Emails from America’s second largest insurance company, Anthem, arrived in peoples’ inboxes today reporting a massive “very sophisticated external cyberattack,” wrote Anthem president and CEO Joseph Swedish; Swedish was also a victim of the attack. Personally identifiable information (PII) belonging to as many as 80 million past and current customers across 14 states may now be in the hands of the attackers. When more details are reported, this will likely be one of the largest data breaches in U.S. history and perhaps the largest ever in the healthcare industry.
Exposure of PII, such as social security numbers, names, birthdays, and addresses, is enough to put customers on edge. Anthem noted that payment card data and medical information was not accessed in this breach, thus avoiding HIPAA compliance violations. This would indicate that Anthem exercised excellent judgment creating separation between critical data assets.
Anthem also demonstrated exemplary best practices by quickly notifying the FBI that it had detected suspicious network activity. Anthem clearly had a plan in place to follow. As with most crimes, the quicker an investigation begins, the better the chances of identifying the culprits, what happened and how it may have been prevented. That will continue to unfold as the investigation moves forward.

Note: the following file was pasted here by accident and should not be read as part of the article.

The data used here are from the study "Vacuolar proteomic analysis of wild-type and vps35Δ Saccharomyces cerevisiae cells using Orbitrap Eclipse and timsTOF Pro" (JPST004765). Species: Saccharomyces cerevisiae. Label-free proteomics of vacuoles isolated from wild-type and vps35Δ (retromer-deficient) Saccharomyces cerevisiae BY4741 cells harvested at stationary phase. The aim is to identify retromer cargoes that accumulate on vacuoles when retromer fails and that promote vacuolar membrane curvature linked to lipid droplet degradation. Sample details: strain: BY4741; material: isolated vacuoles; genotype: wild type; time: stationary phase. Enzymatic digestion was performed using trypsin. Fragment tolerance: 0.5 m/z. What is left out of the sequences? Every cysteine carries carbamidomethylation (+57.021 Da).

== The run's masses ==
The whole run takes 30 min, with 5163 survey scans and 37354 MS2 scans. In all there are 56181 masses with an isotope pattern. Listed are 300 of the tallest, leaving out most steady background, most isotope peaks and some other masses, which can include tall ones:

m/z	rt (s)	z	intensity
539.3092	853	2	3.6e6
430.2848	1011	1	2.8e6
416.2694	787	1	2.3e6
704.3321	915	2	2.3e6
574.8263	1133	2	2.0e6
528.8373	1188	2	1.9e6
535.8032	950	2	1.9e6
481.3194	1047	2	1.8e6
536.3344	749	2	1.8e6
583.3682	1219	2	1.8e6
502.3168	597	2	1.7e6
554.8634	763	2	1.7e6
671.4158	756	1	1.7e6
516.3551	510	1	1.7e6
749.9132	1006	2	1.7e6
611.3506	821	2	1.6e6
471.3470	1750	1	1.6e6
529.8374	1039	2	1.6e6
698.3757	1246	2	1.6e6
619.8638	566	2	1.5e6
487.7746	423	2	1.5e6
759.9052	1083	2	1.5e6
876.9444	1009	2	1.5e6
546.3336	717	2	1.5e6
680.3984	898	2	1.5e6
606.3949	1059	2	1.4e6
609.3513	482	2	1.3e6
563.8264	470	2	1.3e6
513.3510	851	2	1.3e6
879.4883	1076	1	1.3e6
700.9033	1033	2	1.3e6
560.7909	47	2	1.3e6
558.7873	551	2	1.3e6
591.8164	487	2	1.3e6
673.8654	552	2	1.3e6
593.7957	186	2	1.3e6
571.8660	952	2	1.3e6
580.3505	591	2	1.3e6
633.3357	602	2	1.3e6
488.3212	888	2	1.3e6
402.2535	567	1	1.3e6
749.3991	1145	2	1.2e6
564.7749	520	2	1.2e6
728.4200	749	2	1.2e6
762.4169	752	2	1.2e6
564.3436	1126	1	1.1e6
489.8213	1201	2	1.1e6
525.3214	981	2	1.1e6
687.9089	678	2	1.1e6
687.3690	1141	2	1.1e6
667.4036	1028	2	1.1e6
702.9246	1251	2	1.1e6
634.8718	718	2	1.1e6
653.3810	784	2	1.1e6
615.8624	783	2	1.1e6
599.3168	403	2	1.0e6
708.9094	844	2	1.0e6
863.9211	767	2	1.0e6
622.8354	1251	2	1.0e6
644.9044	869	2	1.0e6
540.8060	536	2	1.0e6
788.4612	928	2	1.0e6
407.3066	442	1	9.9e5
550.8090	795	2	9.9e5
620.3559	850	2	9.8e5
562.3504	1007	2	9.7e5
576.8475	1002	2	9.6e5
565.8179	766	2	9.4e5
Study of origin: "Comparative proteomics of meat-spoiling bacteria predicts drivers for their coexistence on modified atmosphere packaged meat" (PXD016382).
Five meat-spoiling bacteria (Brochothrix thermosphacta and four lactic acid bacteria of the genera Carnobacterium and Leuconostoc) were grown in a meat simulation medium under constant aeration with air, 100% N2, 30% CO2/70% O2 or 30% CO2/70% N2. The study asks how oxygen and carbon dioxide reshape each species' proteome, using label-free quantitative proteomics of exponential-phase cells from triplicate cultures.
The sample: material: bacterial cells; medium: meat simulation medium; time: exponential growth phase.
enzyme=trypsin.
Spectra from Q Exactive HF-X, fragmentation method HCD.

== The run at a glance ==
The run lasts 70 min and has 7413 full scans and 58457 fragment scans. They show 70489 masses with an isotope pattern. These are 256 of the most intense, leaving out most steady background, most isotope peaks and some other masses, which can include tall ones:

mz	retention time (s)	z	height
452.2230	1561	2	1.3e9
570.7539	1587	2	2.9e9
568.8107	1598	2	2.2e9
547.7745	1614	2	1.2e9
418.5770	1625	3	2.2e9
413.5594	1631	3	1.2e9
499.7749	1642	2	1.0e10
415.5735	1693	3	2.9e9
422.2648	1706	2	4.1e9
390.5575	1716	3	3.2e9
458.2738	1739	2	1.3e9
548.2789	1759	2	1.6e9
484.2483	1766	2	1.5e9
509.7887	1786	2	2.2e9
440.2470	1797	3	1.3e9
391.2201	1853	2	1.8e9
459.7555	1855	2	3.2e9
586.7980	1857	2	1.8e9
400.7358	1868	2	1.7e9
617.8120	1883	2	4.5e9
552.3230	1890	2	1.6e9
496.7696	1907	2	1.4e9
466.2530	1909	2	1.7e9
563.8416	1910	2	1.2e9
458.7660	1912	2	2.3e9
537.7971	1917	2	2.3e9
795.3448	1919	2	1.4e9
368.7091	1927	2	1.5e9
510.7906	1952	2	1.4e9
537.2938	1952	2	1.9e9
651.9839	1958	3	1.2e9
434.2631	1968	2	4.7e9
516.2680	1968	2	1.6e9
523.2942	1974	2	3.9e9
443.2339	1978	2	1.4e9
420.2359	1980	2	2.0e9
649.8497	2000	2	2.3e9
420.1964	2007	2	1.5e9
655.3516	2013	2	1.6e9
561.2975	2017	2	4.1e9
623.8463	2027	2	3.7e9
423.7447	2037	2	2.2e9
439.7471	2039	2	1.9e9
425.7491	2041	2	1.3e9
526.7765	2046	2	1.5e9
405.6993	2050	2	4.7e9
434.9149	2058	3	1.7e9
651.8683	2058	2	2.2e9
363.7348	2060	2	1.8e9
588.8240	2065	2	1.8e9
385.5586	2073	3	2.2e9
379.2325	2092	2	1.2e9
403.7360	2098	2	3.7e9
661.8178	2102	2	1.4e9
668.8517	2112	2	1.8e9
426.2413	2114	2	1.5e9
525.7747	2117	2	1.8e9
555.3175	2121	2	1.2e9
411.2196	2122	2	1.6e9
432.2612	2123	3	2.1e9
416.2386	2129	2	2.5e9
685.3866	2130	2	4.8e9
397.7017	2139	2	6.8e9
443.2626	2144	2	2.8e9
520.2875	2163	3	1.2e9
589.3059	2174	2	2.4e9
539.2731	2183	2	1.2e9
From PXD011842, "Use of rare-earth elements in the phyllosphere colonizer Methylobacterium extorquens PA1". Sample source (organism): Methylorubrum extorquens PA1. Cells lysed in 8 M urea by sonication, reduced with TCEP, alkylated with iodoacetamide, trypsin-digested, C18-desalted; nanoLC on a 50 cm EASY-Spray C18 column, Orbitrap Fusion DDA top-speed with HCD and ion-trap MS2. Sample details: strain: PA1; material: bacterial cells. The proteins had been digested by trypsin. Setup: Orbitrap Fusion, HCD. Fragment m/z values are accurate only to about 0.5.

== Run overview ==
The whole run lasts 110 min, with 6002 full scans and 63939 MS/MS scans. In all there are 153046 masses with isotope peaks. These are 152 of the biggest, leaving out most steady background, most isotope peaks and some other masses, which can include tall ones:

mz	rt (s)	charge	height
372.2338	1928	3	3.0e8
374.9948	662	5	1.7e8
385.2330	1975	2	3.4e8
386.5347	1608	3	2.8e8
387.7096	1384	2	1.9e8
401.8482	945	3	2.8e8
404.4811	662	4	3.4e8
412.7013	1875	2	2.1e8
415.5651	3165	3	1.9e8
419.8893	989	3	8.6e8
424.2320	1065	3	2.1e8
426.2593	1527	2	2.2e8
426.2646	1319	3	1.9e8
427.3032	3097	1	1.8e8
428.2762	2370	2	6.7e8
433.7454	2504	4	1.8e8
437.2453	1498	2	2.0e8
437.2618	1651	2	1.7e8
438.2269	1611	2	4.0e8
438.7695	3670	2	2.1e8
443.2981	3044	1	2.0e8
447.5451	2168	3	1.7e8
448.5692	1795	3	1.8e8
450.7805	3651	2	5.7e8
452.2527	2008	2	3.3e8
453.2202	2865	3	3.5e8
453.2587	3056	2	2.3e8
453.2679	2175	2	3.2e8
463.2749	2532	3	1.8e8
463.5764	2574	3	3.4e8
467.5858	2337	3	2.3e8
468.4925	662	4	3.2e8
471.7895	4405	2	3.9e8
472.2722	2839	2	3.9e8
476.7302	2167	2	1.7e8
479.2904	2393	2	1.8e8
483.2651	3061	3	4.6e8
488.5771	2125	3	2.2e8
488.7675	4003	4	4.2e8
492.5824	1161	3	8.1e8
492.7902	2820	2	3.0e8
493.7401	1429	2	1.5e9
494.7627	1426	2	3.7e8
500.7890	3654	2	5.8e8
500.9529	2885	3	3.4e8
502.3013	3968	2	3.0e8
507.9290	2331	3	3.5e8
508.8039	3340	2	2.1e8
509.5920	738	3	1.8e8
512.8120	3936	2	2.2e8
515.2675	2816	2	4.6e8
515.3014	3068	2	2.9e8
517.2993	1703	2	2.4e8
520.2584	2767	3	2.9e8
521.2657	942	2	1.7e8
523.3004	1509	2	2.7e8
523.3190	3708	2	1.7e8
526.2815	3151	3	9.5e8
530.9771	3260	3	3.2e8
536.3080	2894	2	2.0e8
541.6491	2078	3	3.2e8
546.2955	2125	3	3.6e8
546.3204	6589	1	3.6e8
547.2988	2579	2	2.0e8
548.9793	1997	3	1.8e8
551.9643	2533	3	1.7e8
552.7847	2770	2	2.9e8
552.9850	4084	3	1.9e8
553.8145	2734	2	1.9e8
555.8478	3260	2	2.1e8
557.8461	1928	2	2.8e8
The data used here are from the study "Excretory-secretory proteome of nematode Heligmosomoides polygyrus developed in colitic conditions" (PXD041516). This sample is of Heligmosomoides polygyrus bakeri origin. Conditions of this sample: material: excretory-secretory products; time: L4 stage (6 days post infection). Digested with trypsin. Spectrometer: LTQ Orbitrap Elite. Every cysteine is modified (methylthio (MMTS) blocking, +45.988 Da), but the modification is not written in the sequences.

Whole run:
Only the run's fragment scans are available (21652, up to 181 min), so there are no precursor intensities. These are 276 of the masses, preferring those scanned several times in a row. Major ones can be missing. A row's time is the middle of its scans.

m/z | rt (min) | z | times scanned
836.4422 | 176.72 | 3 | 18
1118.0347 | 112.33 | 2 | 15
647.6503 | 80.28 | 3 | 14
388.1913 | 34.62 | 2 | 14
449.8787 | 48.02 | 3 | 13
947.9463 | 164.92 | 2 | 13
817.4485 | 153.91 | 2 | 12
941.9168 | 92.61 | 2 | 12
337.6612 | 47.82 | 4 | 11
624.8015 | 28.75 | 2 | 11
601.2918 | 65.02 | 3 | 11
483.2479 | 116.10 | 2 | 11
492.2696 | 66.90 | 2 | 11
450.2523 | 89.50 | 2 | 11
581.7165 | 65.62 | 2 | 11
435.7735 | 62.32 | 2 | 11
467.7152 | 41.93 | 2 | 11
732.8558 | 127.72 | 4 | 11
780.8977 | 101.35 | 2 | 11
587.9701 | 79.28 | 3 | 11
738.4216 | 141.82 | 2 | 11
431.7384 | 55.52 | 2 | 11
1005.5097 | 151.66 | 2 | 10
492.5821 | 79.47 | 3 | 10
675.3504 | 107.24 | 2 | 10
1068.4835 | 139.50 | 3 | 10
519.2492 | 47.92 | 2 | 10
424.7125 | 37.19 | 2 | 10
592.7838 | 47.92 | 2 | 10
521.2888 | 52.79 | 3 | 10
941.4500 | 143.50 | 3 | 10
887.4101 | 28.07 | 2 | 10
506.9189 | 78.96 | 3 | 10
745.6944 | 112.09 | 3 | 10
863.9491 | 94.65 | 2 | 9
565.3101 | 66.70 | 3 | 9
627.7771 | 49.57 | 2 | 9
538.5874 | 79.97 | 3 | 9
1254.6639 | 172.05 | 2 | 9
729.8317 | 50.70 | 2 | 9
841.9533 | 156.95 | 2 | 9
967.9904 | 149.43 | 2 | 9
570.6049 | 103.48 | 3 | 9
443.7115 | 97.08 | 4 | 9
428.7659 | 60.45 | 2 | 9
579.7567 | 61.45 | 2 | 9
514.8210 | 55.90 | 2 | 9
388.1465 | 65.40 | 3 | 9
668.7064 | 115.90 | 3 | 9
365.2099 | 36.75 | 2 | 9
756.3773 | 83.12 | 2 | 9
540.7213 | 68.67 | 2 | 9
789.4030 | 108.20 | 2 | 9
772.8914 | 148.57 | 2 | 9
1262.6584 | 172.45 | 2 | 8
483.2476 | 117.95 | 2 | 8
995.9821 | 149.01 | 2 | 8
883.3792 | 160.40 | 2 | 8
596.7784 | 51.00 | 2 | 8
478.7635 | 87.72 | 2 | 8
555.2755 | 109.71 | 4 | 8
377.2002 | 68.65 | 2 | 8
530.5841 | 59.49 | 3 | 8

As Mr. Swedish described, this was a very sophisticated attack and there will be more like it in 2015. The best defenses still begin with the basics:
- Restrict data access to only those employees who need it
- Screen personnel that have access to PII and other critical data
- Train employees to effectively protect data and to respond in the event of a data breach
- Keep information systems and anti-virus software up to date, and operating systems and applications properly patched
- Encrypt important data to prevent access by unauthorized parties
Events like this serve to reinforce the fact that data breaches are a fact of life for everyone. Healthcare will continue to be a primary target due to the extent of private information contained in patients’ records. Like the Target Stores and other major breaches in 2014, lessons will be learned as to how we can better protect ourselves against future attacks, take necessary defensive measures and prepare ourselves to respond quickly when future events occur.